• In addition to avoiding shark, marlin and swordfish and limiting tuna (see above) pregnant women should also have no more than two weekly portions of oily fish like salmon, sardines, trout and mackerel as they may contain chemicals such as dioxins. You should also avoid raw shellfish when you’re pregnant as it can sometimes contain bacteria and viruses that could cause food poisoning.
  • Pregnant women can become deficient in iron so make sure you have plenty of iron-rich foods in your diet. These include lean red meat, pulses, fortified breakfast cereals, vegetables and dried fruit. Although liver is rich in iron, you should avoid it when you are pregnant because it contains large amounts of vitamin A.
  • Continue to avoid taking vitamin A supplements and eating liver or liver products.
  • Take a supplement containing 10 micrograms of vitamin D each day.
  • Avoid foods that may contain high levels of listeria, a germ that can cause miscarriage, stillbirth or severe illness in a newborn baby. These include soft mould-ripened cheese, such as Camembert, Brie, chevre (a type of goats cheese) and blue-veined cheese. You should also avoid all types of pâté as it may contain listeria. (Cheddar, Parmesan, feta, ricotta, mascarpone, cream cheese, mozzarella, cottage cheese and processed cheese are all fine, as are live or bio yogurts, probiotic drinks, fromage frais, crème fraiche and soured cream.)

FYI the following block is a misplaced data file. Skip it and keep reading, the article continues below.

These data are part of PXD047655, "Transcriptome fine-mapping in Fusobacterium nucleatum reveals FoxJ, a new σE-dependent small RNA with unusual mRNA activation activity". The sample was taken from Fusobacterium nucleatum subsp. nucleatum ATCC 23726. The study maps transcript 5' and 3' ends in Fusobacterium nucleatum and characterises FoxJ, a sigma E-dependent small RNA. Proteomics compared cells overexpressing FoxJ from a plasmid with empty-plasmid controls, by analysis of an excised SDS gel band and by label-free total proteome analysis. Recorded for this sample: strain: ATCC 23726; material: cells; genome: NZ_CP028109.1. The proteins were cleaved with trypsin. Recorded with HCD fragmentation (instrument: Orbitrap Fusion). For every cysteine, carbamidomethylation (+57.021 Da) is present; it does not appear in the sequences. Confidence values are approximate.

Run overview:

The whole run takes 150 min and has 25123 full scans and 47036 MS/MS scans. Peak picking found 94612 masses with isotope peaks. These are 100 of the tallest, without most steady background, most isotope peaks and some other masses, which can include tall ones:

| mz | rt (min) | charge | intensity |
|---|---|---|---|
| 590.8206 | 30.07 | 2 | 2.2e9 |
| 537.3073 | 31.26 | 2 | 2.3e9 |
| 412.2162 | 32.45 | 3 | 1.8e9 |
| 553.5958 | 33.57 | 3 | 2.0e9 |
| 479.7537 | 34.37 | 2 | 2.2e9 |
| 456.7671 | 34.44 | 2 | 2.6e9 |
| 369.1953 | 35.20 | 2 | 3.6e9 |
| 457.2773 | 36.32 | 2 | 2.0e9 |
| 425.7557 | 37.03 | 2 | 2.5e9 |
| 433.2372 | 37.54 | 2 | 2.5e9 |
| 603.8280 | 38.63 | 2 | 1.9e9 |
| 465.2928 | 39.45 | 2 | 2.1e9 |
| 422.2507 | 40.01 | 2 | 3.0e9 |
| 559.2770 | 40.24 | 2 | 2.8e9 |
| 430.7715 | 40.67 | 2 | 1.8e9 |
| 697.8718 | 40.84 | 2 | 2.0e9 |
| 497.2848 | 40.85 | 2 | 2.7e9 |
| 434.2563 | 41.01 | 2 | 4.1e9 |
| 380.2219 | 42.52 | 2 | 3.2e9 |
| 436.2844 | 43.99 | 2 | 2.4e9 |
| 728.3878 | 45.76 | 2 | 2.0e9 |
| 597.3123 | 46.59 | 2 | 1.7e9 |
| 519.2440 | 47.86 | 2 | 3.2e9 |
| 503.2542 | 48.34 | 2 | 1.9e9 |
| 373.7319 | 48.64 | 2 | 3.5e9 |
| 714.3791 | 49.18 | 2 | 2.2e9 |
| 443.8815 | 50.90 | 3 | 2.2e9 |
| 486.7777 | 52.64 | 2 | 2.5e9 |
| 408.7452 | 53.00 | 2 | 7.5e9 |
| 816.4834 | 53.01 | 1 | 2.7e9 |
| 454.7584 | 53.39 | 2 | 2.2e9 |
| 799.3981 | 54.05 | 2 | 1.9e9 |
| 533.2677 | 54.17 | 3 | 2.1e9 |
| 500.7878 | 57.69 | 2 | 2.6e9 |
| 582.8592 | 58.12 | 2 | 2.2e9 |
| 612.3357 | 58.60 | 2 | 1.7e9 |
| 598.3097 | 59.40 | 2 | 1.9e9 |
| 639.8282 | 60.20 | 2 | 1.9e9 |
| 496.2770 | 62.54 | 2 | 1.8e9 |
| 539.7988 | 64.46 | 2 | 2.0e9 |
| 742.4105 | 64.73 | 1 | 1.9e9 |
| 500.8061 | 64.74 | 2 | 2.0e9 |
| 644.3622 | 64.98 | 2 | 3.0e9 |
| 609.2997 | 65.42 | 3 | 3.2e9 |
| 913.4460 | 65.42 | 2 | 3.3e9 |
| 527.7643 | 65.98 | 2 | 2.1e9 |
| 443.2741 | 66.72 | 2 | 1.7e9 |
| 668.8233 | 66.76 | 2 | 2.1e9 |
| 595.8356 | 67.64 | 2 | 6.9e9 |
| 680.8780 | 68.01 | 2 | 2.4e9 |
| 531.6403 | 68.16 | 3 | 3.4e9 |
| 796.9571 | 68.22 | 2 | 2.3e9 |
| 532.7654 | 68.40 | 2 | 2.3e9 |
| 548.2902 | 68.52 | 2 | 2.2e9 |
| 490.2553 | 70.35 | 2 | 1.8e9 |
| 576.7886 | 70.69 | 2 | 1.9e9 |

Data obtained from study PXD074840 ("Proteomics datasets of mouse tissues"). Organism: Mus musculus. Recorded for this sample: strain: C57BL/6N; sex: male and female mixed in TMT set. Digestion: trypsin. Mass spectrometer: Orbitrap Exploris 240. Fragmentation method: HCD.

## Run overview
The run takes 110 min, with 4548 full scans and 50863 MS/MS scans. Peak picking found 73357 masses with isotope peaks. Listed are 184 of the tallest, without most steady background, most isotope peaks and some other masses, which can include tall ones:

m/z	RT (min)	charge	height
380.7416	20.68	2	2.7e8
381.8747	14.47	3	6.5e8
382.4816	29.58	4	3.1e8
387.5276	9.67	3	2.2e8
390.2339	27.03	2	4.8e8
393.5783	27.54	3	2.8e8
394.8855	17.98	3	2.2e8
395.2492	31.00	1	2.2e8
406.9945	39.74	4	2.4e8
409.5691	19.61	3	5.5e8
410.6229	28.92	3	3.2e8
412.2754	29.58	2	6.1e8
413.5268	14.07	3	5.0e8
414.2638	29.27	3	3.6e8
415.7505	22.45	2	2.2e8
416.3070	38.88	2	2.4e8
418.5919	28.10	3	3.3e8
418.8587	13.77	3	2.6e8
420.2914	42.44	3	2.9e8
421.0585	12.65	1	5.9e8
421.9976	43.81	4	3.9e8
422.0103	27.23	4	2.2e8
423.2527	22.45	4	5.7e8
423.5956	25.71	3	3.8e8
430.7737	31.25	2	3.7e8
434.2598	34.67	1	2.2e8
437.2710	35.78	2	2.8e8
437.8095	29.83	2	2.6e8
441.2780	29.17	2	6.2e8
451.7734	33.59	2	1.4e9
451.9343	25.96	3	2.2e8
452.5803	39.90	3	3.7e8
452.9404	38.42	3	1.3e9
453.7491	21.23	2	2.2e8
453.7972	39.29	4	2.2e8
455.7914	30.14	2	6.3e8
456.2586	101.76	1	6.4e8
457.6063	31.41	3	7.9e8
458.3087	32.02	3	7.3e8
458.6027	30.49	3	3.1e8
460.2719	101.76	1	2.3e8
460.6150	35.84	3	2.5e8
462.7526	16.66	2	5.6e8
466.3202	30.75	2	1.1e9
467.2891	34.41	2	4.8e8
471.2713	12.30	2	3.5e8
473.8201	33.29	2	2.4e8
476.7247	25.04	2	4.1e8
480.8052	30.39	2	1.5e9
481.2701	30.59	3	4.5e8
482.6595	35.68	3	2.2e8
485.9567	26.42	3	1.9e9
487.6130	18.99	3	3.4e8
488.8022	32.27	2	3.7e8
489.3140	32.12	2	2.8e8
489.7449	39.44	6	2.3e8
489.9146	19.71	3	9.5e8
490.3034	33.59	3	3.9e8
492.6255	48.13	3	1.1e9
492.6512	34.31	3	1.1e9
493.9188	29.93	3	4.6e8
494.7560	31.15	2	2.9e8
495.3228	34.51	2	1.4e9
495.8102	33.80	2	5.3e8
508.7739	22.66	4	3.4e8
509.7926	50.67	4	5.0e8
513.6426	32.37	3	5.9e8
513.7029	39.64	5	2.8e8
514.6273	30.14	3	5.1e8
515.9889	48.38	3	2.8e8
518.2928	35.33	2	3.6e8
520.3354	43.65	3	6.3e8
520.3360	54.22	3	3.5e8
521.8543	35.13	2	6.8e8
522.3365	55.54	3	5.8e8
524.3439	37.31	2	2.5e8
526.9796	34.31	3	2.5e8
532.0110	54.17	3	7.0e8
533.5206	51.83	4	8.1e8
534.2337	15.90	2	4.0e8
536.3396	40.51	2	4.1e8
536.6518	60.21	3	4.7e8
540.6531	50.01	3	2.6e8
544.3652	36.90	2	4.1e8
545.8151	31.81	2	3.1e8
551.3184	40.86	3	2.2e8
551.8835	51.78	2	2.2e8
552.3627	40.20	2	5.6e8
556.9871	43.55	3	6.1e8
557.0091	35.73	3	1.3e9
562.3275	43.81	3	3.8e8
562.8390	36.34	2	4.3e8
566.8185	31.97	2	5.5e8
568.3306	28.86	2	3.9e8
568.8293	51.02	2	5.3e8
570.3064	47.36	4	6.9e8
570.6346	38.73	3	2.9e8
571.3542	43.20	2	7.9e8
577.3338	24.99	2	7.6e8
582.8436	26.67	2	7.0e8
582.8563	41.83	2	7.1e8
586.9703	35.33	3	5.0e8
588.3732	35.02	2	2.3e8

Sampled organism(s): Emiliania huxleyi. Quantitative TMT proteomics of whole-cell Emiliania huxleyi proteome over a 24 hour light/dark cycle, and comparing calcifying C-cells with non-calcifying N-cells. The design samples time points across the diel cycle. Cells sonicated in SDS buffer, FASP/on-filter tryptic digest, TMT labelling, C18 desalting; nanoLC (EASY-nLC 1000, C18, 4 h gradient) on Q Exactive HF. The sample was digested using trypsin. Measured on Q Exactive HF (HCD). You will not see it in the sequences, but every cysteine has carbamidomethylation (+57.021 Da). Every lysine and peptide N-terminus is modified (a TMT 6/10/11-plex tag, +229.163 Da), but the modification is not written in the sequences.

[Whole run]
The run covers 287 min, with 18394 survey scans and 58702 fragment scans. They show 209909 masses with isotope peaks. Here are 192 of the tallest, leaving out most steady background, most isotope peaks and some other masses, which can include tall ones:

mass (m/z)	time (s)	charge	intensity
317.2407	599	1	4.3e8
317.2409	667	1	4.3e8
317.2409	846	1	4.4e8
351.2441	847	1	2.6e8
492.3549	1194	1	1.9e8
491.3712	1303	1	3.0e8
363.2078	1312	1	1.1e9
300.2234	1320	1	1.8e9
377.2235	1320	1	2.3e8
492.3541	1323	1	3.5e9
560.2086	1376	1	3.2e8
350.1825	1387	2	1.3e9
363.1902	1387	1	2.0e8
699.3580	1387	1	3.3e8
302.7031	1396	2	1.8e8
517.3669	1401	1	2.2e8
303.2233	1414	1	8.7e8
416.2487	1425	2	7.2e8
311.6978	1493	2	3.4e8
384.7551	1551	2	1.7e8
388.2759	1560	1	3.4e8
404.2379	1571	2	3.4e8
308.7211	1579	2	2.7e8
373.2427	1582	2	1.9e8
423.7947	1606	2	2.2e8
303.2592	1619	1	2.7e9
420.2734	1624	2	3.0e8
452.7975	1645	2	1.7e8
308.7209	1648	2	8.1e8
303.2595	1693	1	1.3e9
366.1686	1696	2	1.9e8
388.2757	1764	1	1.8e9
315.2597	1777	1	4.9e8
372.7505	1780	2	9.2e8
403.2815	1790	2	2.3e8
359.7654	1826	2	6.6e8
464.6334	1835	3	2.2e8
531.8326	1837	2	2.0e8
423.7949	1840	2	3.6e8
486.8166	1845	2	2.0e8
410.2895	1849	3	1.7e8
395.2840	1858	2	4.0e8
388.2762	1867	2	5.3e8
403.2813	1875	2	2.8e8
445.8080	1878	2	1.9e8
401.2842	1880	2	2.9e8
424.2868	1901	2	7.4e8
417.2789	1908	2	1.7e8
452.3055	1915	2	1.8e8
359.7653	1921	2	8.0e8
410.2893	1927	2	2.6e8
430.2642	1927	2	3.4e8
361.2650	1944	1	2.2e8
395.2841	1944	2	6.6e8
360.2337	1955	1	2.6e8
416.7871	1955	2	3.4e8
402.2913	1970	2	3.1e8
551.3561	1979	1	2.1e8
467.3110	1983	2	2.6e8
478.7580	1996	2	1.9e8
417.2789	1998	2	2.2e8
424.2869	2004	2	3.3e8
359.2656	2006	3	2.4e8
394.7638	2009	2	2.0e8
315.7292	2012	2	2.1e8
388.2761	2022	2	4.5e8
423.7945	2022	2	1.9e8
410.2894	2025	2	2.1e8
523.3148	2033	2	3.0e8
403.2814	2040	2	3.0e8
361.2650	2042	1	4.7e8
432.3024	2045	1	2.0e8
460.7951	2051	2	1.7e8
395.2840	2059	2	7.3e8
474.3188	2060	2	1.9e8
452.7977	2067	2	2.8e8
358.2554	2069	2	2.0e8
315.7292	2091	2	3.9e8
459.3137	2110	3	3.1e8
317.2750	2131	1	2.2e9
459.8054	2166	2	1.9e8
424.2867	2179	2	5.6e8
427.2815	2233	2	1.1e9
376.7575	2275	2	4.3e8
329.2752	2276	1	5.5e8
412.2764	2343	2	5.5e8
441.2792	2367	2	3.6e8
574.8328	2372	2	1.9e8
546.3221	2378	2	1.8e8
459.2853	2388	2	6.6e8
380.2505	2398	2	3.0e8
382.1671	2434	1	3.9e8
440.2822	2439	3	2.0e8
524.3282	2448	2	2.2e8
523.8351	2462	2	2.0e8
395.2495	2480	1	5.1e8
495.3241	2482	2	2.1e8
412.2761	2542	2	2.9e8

• Always cook eggs until the white and yolk are solid to prevent salmonella food poisoning – and don’t eat foods containing raw or partially cooked eggs.
  • Only eat meat that has been well cooked to prevent food poisoning. This is especially important for chicken, sausages, burgers and food made from minced meat.
  • Stick with an alcohol-free diet.
  • Cut down on caffeine as high intakes can result in low birth weight or miscarriage. The FSA recommends no more than 300mg caffeine daily – that’s the equivalent of three mugs of instant coffee, three cups of brewed coffee or six cups of tea. Limit caffeine-containing cola and energy drinks like Red Bull, too.
  • If you or your family has a history of hayfever, asthma, eczema or other allergies, you may want to avoid eating peanuts while you are pregnant or breastfeeding.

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More Information

Visit the Food Standards Agency website at www.eatwell.gov.uk for advice on healthy eating and information about diet before and during pregnancy.

Visit the British Nutrition Foundation at www.nutrition.org.uk

Your midwife should be able to give you advice on healthy eating during pregnancy, suitable weight gain and breastfeeding.

The Pregnancy Book 2007 by the Department of Health is available on line at www.dh.gov.uk